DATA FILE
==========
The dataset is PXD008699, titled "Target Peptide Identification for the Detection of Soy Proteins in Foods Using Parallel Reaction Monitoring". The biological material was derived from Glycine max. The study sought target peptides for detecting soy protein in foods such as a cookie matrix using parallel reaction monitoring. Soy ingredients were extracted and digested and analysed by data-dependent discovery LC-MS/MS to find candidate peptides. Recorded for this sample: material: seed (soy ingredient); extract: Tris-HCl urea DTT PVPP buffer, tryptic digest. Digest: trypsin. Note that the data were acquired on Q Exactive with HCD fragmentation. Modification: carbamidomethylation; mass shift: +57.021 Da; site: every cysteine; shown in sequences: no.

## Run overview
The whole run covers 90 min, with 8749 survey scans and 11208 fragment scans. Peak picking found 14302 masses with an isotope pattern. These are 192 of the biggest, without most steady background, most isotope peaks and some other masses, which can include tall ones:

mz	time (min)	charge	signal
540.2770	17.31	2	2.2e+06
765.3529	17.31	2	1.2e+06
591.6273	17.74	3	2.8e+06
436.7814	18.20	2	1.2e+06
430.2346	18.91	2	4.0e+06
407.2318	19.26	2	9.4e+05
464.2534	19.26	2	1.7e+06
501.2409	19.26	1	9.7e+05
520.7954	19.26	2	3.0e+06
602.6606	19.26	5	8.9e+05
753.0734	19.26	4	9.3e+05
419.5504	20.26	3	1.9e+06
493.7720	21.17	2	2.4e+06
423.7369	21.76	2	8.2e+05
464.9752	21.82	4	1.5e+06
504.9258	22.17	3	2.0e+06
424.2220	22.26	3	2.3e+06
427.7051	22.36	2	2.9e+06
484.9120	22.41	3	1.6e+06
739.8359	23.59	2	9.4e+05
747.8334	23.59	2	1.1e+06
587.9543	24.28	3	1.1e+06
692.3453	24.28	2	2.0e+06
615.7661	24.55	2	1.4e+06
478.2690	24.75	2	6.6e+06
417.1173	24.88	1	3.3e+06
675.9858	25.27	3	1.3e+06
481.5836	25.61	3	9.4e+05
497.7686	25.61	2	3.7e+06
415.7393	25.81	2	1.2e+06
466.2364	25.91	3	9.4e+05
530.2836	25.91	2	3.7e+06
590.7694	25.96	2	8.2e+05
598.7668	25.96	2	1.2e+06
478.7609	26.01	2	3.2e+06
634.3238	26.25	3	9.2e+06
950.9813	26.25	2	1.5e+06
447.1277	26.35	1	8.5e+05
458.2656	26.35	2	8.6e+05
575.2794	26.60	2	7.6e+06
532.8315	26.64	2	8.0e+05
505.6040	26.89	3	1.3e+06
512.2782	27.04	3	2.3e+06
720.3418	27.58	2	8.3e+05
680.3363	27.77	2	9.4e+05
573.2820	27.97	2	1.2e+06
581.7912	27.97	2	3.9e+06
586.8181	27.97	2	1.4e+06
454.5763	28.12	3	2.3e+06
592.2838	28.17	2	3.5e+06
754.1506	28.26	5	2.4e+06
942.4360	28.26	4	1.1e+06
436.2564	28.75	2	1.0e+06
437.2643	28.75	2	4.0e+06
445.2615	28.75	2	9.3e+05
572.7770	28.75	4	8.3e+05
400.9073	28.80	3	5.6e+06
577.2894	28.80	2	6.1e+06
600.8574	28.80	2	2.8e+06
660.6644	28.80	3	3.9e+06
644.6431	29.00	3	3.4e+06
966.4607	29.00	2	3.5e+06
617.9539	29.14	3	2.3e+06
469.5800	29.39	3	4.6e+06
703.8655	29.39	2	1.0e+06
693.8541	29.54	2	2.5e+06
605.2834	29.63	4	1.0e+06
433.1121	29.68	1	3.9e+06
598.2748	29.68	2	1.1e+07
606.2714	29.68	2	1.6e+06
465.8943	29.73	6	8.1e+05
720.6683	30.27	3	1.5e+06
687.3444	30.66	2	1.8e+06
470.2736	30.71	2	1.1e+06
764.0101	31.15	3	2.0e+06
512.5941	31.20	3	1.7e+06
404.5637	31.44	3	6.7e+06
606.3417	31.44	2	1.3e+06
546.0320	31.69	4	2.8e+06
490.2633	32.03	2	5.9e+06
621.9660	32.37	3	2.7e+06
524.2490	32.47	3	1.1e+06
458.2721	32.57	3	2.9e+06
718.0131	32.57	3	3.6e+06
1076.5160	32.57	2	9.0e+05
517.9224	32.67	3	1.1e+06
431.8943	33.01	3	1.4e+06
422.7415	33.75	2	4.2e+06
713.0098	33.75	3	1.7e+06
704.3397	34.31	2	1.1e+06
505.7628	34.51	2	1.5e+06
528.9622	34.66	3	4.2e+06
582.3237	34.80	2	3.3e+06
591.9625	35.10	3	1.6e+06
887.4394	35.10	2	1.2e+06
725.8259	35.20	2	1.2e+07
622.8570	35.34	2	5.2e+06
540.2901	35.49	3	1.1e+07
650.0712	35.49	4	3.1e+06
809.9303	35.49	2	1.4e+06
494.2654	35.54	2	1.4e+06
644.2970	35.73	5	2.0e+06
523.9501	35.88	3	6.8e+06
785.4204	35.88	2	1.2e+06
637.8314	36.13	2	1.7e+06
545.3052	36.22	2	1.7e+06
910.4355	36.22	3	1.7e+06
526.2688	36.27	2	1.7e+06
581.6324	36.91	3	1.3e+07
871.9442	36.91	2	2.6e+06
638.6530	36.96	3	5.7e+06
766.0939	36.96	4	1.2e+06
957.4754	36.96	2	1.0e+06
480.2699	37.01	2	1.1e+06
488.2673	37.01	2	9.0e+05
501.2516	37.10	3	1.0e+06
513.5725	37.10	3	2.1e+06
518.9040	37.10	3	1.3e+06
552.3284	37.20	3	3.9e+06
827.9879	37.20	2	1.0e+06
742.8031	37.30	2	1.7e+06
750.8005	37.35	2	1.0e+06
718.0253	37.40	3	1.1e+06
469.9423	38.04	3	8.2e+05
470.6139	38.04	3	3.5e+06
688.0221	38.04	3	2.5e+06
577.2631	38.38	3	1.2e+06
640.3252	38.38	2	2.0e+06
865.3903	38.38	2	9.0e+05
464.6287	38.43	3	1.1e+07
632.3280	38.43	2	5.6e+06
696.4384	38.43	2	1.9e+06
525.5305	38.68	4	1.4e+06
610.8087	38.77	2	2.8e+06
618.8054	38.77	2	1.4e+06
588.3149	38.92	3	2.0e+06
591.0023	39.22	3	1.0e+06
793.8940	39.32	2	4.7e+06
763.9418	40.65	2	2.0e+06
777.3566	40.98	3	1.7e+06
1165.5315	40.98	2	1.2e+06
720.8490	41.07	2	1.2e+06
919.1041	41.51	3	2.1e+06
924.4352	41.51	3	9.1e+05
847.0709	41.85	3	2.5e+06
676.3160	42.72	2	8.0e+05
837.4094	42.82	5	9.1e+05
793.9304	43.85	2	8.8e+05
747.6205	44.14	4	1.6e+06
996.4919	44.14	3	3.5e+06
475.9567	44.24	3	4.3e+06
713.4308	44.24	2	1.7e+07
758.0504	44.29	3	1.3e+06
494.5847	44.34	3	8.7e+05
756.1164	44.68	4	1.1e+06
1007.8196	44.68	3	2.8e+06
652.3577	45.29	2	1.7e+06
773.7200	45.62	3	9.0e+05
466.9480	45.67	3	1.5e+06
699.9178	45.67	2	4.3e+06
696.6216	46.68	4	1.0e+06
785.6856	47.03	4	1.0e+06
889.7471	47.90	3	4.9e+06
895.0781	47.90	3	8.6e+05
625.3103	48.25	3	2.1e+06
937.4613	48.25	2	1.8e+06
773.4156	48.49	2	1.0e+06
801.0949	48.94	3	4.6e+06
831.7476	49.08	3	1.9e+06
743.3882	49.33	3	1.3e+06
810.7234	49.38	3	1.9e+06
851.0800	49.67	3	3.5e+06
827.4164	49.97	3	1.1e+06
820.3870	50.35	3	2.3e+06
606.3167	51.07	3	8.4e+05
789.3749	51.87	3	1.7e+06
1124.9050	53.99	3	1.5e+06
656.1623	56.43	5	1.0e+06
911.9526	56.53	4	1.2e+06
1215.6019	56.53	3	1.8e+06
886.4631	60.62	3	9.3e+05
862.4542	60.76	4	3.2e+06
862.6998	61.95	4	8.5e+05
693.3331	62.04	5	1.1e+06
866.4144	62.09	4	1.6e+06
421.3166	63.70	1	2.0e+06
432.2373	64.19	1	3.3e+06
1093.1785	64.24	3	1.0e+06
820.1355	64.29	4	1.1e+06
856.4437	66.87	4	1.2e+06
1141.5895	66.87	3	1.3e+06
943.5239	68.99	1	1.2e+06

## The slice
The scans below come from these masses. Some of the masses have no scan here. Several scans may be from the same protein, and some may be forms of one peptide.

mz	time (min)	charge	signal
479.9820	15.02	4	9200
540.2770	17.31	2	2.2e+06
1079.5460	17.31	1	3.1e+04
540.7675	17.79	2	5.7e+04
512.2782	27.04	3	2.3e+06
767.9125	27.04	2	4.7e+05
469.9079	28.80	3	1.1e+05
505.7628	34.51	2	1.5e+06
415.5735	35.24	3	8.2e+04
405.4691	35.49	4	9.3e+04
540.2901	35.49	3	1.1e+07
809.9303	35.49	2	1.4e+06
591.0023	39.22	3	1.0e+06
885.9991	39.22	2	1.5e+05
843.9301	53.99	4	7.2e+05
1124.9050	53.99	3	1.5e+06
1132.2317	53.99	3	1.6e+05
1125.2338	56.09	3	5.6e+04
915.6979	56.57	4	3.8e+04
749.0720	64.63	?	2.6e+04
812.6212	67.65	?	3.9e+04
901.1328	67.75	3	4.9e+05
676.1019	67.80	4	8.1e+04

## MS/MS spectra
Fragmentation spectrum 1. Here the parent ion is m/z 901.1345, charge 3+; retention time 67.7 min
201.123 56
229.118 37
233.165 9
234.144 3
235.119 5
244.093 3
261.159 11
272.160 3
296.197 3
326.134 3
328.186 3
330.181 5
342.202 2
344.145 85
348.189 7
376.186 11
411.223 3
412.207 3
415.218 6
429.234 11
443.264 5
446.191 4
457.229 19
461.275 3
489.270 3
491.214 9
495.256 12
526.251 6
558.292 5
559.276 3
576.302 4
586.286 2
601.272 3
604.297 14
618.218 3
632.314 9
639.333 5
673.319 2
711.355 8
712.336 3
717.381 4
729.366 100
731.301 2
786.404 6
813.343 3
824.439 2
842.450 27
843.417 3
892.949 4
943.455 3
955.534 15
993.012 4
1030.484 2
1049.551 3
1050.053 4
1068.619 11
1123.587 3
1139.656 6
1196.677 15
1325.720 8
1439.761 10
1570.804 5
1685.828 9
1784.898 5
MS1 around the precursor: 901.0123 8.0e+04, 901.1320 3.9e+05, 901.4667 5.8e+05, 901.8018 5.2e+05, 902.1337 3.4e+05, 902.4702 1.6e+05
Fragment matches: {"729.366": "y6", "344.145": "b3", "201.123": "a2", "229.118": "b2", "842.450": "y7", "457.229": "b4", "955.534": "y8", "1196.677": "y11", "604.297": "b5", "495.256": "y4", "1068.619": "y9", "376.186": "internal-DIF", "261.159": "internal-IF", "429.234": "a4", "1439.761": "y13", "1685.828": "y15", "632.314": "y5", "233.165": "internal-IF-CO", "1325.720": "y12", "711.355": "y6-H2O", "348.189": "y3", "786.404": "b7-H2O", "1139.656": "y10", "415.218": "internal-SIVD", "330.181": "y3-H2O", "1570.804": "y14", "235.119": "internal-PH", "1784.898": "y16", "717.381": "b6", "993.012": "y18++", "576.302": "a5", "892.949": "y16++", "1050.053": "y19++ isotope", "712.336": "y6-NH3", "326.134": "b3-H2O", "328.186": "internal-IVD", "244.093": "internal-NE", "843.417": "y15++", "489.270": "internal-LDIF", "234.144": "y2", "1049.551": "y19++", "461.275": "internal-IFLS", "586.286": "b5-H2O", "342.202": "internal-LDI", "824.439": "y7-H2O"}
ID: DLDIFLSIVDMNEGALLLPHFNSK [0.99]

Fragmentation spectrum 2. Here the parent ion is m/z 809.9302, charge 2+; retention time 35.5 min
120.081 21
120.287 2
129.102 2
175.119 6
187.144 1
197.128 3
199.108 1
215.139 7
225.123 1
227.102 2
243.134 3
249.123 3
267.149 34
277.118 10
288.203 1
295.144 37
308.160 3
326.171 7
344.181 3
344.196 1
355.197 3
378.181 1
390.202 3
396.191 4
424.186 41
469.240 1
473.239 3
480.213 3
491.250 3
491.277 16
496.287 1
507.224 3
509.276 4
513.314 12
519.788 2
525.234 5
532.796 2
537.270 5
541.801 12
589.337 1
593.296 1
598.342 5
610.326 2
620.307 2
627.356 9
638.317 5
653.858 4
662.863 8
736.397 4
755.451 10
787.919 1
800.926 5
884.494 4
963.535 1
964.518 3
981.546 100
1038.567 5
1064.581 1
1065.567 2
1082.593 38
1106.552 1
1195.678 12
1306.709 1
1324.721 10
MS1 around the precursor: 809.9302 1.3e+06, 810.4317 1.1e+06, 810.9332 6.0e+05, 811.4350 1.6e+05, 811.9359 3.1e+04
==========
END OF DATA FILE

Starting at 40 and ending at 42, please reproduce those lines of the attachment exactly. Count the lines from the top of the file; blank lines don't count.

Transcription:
634.3238	26.25	3	9.2e+06
950.9813	26.25	2	1.5e+06
447.1277	26.35	1	8.5e+05